The popularity of instant messaging is undisputed, with AOL Time Warner's ICQ messenger passing the 100-million customer mark in early May. Microsoft claims 32 million MSN Messenger users. But until now, the profit potential from those users has been unclear.

Turning messaging into a technology around which Microsoft and other companies can build Windows-based products or services could finally lead to big profits down the road, "particularly for .Net," O'Kelly said. "This would also be a compelling reason for buying Windows XP."

To ensure that Windows Messenger has mass appeal, Microsoft has made the product compliant with the Session Initiation Protocol (SIP) advocated by the Internet Engineering Task Force (IETF). SIP is a framework for establishing, maintaining and ending Internet multimedia conferences and phone calls.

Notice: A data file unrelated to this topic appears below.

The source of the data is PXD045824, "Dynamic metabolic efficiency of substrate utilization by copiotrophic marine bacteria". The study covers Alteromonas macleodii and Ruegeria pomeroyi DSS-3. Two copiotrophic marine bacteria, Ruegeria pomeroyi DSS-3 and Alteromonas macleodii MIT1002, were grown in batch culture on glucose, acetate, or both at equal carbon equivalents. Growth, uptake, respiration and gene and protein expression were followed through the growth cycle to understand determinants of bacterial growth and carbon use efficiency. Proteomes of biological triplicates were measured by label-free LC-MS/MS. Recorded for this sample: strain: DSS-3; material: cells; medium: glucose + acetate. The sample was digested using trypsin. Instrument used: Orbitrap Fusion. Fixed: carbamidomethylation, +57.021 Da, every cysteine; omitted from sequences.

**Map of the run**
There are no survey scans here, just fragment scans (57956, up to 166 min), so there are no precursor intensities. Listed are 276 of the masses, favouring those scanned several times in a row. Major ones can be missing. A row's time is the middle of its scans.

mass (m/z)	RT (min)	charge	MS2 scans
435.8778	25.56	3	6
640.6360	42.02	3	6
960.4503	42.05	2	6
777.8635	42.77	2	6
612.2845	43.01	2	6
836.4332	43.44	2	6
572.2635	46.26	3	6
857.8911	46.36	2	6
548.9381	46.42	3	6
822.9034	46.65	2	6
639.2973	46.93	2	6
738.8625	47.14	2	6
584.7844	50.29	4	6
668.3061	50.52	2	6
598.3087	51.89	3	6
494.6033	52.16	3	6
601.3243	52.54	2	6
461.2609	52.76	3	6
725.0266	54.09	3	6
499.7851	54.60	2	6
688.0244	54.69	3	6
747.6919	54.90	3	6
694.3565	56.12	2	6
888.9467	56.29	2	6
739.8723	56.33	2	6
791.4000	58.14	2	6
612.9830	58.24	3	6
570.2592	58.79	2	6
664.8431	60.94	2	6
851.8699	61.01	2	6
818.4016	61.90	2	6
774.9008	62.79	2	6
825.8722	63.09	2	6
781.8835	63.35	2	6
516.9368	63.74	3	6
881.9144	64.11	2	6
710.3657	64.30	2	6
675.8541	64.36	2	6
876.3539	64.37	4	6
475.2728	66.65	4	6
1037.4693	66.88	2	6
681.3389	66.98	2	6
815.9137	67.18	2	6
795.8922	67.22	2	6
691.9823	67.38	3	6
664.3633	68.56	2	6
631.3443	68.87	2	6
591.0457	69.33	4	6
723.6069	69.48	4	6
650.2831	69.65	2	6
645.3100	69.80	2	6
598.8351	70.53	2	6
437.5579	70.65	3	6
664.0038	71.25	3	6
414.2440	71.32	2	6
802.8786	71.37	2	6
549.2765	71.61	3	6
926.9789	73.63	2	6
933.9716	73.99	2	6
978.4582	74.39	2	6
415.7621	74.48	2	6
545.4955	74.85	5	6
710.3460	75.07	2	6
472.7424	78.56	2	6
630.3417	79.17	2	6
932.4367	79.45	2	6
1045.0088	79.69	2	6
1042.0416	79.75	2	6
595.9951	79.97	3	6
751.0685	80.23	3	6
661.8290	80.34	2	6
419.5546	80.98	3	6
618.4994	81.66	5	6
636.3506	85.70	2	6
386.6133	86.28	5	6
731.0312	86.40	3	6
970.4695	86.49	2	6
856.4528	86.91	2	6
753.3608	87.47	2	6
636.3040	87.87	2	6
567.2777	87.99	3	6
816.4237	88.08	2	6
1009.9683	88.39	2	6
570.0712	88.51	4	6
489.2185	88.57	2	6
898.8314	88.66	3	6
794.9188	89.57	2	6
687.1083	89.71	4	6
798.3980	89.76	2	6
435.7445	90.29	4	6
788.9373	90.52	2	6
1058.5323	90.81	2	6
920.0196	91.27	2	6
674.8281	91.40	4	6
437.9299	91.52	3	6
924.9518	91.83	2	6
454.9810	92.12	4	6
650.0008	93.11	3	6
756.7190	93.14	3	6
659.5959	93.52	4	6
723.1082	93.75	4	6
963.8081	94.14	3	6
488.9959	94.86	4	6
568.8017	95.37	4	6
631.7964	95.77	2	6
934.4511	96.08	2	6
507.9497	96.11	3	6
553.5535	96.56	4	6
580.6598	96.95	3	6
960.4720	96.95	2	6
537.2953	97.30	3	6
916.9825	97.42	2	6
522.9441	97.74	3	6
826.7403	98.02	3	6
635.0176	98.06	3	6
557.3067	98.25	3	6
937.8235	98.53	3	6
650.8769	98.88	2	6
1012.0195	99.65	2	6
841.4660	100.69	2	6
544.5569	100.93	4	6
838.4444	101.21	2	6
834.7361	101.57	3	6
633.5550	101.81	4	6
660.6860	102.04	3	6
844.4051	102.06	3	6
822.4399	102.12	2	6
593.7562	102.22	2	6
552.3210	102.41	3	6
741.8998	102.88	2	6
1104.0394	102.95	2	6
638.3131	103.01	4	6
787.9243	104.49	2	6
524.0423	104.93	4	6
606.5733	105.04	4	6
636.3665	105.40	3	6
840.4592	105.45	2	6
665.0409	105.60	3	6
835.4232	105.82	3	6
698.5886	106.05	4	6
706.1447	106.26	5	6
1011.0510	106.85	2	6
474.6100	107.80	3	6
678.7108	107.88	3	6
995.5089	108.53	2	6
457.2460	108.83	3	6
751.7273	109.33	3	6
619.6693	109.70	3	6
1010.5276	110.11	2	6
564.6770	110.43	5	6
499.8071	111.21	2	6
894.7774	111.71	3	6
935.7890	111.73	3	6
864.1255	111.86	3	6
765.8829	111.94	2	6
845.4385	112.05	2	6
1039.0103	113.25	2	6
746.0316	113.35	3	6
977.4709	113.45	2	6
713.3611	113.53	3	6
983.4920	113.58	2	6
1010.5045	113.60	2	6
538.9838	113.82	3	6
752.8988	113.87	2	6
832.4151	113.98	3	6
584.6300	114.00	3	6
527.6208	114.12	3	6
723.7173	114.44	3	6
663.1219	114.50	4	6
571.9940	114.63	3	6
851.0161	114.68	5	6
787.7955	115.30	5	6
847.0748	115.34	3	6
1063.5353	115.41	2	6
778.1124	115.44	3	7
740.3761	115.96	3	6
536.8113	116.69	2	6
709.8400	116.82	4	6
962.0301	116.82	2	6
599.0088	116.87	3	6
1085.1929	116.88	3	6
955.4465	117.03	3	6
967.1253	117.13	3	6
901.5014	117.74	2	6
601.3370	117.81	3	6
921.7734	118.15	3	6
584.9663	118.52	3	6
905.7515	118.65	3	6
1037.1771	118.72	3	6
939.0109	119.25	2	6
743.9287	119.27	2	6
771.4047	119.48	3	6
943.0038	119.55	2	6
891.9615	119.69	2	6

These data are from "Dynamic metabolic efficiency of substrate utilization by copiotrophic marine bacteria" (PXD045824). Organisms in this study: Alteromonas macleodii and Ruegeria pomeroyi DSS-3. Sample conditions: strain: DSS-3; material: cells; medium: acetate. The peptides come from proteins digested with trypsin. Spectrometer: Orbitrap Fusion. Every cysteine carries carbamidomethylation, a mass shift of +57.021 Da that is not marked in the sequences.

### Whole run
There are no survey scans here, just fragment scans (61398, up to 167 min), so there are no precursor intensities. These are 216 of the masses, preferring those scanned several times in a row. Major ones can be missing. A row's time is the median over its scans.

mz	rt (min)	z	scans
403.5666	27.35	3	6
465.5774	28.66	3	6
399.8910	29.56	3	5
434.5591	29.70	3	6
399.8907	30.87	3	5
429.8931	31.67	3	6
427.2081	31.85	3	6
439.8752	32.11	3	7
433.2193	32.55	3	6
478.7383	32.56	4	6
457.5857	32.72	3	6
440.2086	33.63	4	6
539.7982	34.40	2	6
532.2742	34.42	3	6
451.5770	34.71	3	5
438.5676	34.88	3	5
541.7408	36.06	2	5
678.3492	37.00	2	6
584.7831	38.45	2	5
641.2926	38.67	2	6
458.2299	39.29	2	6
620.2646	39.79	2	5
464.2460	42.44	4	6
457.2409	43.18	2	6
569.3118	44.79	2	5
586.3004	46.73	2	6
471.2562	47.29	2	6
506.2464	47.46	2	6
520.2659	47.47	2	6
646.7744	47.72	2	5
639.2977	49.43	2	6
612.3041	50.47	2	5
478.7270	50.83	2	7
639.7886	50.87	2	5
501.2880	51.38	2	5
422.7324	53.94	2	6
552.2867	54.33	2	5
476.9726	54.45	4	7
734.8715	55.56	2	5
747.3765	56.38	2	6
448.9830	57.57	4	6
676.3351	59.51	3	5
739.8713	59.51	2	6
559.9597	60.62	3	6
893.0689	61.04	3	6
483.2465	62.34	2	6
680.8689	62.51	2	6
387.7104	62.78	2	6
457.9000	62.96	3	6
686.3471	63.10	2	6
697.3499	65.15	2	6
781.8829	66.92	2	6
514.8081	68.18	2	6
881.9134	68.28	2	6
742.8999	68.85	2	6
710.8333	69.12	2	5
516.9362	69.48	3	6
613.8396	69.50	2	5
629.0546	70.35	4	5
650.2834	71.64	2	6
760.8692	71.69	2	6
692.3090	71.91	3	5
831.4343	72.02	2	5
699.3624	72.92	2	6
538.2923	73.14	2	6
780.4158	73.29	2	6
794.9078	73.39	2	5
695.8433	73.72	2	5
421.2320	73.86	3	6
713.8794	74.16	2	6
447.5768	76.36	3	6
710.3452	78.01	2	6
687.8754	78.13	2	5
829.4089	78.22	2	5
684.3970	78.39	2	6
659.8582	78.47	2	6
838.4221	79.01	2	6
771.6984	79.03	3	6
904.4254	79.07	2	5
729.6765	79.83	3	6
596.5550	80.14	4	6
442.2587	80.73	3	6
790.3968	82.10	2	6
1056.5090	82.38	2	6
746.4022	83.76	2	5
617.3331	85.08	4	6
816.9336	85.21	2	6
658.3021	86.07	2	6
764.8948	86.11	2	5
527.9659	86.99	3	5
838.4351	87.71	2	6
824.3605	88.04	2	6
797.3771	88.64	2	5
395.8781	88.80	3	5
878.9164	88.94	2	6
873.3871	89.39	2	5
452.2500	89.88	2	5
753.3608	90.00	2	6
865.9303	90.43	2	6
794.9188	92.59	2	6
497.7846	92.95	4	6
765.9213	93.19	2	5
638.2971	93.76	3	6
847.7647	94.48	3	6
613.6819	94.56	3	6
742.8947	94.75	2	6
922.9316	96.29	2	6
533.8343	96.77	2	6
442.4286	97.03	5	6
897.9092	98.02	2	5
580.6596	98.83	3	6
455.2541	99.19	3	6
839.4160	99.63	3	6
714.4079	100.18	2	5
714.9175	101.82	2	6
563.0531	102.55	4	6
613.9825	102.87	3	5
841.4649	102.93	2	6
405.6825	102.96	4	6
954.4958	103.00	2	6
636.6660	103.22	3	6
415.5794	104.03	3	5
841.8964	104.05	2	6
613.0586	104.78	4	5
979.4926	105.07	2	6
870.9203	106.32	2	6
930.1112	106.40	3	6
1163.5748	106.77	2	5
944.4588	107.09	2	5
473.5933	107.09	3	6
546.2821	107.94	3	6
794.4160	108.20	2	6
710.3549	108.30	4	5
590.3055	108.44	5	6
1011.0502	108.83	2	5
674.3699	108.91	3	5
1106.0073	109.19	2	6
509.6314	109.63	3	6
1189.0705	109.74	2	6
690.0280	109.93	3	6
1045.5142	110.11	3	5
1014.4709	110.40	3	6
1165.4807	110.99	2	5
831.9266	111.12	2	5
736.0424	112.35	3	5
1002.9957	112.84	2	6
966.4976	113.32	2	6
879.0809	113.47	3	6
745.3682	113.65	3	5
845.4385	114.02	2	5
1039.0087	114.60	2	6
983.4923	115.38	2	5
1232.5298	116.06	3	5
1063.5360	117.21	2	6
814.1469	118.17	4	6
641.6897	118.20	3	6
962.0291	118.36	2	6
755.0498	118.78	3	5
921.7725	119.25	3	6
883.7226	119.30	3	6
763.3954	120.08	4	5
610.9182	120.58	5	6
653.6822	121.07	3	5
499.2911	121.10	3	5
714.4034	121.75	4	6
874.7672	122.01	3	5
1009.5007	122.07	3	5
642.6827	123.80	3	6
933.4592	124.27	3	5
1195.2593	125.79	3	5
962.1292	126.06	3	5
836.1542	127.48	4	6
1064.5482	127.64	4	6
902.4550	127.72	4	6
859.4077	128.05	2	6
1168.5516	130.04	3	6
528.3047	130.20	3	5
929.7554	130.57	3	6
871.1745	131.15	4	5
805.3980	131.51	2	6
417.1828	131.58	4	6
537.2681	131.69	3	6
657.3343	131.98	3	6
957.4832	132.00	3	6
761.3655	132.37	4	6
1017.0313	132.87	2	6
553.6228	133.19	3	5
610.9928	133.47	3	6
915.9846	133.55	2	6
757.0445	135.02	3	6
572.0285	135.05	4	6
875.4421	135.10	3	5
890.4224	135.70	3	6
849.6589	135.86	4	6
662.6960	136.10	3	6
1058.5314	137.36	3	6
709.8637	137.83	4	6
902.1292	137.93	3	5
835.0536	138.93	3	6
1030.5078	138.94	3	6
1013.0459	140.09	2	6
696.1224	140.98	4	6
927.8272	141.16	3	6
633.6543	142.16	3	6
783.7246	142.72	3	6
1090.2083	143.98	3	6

Windows Messenger's larger appeal may be the ease with which people will be able to communicate, particularly for telephony initially and video later on, LeTocq said.

"It's all peer to peer," he said. "What happens on the back-end is that it's a bit like Napster. So you're talking directly to the IP address of the other person."

As with music-swapping service Napster, Microsoft's servers act as a conduit connecting two users directly. Companies can deliver Windows Messenger services over a corporate intranet using Exchange server; Microsoft will offer them through its .Net servers over the Internet.

Long term, Microsoft plans to extend Windows Messenger to other devices, such as those based on Pocket PC, as part of .Net.